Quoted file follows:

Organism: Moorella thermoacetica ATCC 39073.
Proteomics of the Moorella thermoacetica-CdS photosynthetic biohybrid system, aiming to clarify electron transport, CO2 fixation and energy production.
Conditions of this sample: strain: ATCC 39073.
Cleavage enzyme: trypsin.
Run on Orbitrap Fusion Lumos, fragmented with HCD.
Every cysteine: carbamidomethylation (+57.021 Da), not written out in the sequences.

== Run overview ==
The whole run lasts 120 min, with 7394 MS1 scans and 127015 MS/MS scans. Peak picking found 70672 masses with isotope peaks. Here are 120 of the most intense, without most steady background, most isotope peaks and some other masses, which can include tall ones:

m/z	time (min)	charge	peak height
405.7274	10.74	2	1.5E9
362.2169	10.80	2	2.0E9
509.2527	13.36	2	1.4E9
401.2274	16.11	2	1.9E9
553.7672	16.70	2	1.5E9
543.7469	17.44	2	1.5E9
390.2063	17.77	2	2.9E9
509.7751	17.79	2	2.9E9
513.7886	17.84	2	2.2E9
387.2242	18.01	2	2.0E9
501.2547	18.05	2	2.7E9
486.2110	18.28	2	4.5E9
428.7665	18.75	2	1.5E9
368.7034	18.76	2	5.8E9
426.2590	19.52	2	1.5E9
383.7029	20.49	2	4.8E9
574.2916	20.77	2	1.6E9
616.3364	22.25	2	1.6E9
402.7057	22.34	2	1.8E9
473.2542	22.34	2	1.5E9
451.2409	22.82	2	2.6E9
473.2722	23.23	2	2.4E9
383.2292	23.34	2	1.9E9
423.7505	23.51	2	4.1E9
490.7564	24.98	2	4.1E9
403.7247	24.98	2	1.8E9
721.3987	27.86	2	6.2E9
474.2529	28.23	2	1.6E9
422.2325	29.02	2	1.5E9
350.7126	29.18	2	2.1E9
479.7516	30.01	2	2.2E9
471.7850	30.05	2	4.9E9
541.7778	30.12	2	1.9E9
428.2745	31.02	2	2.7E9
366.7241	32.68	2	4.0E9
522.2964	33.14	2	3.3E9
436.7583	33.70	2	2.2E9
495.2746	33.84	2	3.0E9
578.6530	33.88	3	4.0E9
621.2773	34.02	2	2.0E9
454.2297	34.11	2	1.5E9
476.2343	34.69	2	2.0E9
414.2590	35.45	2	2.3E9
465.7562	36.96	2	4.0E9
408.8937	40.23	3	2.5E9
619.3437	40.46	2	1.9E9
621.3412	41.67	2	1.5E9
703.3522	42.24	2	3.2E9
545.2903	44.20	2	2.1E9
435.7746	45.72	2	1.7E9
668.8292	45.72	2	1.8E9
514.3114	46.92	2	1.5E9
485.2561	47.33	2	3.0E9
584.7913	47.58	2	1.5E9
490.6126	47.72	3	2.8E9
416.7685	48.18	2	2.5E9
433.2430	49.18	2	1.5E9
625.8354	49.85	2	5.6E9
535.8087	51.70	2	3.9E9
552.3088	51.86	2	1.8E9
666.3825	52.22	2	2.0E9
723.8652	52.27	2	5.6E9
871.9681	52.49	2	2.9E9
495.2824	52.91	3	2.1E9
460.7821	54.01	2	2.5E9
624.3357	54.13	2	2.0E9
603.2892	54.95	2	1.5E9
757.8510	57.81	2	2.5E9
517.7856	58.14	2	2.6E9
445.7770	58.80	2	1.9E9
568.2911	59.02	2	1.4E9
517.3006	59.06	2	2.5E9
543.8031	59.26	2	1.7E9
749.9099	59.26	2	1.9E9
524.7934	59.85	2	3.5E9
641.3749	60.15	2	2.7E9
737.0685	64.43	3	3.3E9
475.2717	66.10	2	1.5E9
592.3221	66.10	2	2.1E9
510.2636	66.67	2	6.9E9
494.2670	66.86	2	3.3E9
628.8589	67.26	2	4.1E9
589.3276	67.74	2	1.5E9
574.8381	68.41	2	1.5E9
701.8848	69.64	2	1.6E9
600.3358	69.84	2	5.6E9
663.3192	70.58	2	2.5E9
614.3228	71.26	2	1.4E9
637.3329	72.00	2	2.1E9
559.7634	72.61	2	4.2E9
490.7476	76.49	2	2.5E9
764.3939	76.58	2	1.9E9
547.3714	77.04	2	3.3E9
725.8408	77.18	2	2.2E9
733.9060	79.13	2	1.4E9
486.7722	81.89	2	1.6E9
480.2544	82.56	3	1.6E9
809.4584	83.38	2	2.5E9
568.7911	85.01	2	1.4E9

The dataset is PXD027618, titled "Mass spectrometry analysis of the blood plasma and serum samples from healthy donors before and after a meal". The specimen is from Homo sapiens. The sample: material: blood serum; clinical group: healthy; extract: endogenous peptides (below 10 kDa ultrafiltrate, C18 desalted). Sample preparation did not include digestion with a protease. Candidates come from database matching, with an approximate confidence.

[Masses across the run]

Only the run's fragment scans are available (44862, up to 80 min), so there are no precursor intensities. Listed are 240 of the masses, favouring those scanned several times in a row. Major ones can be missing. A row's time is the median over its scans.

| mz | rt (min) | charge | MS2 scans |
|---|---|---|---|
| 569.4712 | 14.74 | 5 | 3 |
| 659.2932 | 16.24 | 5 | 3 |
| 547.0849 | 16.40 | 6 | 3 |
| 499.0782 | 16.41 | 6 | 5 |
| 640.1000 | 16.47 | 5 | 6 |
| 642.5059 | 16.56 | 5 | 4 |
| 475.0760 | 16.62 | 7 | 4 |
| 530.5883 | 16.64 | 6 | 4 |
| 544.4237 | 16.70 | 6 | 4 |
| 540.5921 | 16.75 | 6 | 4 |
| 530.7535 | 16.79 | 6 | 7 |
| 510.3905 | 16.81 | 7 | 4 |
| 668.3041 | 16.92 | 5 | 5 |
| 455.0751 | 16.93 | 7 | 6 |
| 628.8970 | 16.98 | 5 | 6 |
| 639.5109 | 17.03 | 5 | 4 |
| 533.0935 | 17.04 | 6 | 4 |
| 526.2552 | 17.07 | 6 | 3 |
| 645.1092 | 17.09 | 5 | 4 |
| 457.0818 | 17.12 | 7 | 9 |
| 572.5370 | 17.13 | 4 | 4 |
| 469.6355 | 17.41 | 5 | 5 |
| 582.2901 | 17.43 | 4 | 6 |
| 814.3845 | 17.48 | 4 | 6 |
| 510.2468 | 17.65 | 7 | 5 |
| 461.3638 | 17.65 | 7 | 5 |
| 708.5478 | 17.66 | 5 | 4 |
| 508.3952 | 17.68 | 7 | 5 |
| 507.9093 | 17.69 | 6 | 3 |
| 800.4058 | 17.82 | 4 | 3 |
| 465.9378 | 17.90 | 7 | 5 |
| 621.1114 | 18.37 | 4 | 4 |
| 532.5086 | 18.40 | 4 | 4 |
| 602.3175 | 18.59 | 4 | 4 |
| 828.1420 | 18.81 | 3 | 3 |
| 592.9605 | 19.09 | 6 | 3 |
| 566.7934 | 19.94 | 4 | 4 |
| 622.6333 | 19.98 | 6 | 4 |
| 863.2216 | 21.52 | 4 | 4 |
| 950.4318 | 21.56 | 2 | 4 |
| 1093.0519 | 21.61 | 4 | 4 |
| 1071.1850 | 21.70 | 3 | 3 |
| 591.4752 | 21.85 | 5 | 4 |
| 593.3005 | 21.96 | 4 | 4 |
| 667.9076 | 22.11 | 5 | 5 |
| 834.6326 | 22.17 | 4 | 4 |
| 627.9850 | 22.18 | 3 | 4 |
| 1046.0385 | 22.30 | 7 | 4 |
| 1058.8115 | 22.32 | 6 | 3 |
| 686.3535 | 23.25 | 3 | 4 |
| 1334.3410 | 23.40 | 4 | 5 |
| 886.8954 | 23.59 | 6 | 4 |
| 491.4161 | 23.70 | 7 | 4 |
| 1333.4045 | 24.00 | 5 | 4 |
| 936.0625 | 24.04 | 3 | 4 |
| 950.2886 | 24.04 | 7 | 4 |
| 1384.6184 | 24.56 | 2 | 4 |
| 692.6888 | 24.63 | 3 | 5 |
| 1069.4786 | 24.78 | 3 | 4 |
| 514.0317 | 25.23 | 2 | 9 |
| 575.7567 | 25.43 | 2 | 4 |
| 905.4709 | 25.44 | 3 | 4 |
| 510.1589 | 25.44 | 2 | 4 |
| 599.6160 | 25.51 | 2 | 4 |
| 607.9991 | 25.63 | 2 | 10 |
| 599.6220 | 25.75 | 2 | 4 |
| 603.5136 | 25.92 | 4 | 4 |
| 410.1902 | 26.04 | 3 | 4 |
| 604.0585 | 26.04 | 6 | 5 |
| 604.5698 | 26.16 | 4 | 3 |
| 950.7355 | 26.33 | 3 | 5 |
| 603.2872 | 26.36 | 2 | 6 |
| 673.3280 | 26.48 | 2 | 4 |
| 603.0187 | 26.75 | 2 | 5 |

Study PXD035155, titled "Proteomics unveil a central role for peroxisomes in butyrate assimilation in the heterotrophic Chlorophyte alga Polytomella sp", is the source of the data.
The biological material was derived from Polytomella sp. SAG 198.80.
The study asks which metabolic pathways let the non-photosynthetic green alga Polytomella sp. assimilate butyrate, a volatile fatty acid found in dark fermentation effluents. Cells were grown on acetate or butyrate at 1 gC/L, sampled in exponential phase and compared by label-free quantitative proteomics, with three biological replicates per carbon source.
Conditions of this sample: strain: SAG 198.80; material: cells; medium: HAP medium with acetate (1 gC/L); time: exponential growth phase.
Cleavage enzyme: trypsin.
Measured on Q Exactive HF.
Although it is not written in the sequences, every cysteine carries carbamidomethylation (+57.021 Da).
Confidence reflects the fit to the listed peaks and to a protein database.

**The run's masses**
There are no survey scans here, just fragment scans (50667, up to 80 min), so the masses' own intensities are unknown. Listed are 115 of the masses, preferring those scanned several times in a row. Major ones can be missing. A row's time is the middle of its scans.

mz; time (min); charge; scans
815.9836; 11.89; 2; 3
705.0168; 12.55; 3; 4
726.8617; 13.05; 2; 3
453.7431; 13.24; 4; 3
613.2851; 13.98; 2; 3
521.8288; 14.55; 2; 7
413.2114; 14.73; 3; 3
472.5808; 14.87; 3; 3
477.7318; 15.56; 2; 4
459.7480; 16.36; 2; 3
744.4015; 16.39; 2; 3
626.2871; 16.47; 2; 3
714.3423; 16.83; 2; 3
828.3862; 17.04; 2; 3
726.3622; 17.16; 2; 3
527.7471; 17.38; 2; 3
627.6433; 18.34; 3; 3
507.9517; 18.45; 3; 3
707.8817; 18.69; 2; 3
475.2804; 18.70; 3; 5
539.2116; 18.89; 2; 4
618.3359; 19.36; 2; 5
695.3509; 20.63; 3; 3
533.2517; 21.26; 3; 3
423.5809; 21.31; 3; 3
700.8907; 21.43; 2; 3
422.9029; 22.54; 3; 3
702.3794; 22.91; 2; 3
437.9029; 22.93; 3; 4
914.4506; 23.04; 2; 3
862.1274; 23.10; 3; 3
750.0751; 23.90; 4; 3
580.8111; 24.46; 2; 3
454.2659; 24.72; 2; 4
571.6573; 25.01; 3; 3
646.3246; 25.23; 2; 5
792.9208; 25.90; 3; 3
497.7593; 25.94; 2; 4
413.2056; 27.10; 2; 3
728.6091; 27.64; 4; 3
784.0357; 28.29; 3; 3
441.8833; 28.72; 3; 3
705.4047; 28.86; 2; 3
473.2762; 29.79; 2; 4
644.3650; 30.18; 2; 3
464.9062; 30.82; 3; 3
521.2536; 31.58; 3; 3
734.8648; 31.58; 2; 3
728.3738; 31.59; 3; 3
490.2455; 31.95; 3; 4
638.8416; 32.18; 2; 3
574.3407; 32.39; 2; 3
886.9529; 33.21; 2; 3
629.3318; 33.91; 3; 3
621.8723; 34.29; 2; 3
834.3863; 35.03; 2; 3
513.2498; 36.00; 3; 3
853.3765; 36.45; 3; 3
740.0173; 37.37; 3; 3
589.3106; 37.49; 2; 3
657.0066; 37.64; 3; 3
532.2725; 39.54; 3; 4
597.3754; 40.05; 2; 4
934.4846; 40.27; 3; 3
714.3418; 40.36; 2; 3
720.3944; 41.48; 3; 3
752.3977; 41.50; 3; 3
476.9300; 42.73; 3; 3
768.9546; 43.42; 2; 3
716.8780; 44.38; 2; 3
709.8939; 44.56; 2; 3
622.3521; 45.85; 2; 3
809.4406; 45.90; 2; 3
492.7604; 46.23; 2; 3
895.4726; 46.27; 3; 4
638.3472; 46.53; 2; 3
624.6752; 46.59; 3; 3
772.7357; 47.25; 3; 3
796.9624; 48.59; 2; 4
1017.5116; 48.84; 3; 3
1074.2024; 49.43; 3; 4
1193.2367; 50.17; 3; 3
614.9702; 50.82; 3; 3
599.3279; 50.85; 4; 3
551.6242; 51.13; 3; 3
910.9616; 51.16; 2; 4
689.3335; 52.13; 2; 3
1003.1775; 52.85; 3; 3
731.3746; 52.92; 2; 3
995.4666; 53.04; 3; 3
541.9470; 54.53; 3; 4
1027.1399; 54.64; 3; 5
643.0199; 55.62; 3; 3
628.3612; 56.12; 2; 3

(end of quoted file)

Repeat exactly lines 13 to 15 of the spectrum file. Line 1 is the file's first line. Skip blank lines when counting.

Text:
401.2274	16.11	2	1.9E9
553.7672	16.70	2	1.5E9
543.7469	17.44	2	1.5E9